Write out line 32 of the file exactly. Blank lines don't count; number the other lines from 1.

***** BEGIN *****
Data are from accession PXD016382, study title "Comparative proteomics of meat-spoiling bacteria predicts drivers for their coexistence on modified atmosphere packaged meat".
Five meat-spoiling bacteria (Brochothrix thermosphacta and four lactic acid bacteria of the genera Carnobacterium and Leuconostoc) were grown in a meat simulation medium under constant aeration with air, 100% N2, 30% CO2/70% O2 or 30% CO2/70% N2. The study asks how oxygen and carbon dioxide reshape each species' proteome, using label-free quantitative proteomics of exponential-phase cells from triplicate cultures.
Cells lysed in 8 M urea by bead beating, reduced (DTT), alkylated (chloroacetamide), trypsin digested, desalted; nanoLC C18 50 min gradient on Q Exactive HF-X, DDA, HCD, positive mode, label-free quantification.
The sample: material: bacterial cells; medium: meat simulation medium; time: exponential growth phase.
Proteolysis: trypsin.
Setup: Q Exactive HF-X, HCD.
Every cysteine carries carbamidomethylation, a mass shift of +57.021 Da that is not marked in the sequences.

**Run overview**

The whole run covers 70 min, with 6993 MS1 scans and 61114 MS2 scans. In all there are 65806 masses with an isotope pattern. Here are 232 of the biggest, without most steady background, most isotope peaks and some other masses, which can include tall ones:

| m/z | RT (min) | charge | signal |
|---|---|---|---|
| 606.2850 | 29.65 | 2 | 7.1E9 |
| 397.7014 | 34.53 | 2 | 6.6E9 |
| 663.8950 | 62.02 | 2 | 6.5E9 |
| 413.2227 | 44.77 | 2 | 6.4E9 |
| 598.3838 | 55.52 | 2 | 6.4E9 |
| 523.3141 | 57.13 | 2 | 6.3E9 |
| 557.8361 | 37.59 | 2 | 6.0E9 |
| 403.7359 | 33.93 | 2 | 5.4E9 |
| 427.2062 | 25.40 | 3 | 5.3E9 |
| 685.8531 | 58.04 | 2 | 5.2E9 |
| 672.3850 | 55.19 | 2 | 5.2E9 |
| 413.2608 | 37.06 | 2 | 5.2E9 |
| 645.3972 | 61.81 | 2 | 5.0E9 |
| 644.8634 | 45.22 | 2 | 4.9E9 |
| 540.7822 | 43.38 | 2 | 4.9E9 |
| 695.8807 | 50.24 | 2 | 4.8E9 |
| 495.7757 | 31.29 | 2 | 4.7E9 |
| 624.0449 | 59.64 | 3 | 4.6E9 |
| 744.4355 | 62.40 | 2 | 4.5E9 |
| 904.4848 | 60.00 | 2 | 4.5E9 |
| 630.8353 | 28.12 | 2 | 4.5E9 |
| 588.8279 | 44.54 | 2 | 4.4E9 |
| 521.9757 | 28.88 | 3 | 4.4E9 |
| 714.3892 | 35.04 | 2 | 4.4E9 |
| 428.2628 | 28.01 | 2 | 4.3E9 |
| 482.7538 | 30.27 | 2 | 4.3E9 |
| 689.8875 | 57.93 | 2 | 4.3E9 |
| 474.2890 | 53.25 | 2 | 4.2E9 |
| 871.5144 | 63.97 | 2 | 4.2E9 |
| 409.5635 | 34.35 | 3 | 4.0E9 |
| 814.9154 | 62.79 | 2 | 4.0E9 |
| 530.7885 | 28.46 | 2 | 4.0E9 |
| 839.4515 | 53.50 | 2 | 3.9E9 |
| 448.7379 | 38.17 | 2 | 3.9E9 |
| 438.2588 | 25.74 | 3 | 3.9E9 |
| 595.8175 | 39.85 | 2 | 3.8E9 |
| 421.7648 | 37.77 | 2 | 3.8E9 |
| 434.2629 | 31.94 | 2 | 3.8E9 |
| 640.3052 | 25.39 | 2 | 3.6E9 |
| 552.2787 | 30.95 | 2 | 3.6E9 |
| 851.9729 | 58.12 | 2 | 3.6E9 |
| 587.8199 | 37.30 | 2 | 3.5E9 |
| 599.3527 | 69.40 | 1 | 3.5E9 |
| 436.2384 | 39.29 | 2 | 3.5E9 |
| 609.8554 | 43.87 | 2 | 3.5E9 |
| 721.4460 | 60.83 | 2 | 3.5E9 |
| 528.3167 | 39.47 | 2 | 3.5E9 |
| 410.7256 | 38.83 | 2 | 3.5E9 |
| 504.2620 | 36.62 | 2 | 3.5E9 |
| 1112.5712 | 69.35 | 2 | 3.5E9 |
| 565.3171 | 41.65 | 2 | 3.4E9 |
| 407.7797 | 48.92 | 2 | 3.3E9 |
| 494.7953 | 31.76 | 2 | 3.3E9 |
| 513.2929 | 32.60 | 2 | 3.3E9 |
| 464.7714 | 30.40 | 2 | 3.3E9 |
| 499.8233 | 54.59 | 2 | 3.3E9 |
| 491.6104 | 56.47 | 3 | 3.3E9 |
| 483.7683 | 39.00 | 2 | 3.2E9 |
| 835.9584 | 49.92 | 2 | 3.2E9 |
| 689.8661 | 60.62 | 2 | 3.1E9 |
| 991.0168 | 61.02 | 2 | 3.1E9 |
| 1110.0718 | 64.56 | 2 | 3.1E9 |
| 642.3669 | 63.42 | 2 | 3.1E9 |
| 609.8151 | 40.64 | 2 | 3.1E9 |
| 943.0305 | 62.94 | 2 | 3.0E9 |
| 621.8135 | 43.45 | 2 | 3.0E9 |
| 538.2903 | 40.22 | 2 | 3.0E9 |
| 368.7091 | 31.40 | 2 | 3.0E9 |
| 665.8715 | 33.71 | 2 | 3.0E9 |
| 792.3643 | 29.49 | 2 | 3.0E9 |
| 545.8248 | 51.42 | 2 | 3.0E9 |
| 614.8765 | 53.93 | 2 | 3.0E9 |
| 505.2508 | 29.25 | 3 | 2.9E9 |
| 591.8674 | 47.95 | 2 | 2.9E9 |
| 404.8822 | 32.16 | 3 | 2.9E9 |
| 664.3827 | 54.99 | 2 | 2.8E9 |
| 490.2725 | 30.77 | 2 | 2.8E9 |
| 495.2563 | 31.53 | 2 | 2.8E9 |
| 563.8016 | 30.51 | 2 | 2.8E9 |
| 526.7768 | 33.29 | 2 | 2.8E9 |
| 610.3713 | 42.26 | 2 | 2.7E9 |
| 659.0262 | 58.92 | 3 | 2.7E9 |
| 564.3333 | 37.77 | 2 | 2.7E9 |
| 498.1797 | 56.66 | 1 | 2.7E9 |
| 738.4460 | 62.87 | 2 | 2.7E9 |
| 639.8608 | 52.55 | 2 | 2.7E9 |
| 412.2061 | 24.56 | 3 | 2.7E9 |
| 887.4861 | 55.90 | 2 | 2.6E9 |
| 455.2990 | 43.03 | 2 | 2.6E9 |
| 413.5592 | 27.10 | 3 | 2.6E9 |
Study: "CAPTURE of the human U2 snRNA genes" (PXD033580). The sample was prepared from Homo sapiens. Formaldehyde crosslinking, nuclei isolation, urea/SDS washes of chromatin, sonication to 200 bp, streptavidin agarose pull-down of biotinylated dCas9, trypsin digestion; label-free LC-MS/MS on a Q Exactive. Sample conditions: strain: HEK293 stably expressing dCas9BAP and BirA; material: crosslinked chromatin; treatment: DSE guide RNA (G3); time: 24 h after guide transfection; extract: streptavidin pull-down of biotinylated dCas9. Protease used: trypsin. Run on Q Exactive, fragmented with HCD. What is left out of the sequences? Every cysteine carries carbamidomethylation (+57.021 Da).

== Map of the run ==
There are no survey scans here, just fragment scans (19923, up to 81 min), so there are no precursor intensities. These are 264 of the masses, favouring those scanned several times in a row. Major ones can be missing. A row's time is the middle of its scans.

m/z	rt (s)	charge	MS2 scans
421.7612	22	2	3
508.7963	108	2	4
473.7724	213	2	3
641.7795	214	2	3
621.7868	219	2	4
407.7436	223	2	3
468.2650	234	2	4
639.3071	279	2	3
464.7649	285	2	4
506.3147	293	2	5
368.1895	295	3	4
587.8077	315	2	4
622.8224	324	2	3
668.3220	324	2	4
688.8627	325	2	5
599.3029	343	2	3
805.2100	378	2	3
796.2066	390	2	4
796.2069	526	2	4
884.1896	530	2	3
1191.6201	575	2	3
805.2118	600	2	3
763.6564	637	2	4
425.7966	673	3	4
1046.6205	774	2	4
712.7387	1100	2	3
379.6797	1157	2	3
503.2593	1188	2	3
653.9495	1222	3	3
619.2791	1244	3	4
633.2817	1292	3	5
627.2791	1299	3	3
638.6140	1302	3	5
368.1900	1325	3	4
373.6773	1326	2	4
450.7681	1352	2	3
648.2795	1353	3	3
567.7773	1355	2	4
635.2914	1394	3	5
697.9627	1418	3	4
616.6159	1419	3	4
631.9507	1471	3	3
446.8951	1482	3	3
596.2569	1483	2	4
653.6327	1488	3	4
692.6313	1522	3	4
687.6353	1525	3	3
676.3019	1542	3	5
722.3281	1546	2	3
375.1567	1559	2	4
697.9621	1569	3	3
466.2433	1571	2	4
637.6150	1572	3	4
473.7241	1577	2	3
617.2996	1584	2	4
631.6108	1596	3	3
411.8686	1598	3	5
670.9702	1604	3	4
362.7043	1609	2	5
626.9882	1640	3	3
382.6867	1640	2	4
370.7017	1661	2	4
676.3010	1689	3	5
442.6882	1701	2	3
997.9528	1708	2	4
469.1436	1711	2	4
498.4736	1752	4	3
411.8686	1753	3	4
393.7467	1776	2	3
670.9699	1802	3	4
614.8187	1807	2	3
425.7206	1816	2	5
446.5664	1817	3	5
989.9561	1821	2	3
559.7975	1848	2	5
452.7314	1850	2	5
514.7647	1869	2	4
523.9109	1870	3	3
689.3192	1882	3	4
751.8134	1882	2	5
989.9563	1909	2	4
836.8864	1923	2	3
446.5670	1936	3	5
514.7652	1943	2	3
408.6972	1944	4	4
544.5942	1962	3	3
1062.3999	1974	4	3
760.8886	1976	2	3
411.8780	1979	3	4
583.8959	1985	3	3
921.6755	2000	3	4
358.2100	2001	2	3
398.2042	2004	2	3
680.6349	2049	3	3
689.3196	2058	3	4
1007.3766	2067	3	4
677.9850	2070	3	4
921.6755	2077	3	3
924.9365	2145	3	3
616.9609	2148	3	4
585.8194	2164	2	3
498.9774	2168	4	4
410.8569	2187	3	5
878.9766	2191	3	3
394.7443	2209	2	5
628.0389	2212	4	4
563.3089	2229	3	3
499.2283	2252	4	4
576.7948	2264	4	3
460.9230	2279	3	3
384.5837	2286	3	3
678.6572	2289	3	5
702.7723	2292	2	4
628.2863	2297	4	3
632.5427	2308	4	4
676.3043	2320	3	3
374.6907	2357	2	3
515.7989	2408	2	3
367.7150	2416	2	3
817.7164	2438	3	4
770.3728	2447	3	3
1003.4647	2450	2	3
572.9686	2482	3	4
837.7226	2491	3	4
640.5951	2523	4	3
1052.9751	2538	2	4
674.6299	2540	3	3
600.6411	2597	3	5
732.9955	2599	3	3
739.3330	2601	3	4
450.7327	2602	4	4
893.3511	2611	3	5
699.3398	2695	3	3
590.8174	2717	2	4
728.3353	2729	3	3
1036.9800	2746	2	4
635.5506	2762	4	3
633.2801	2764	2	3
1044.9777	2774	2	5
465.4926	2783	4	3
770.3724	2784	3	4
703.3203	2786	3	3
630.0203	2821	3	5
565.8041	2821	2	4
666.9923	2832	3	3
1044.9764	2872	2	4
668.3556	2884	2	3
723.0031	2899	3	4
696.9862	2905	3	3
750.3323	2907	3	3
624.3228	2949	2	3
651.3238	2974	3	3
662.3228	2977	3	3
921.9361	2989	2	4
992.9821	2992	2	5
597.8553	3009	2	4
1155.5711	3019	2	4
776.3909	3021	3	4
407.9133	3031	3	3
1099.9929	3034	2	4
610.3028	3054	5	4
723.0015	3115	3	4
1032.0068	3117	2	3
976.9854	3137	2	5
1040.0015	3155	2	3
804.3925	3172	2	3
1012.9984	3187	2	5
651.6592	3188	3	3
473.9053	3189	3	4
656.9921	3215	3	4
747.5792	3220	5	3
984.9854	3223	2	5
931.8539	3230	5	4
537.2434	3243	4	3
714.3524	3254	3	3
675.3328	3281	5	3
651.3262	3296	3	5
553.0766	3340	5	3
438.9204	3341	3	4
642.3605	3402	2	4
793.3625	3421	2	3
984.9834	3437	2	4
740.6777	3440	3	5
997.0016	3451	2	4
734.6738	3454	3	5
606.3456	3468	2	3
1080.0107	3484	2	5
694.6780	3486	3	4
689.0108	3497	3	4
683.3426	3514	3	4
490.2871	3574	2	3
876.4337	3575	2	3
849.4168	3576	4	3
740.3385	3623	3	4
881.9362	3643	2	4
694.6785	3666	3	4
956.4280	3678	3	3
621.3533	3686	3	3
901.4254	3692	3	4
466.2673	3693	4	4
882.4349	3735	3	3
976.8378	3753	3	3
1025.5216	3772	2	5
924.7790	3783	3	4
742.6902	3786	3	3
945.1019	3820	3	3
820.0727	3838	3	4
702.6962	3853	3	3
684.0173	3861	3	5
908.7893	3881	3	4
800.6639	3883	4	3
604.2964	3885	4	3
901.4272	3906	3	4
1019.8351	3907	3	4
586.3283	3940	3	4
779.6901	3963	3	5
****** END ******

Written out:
| 630.8353 | 28.12 | 2 | 4.5E9 |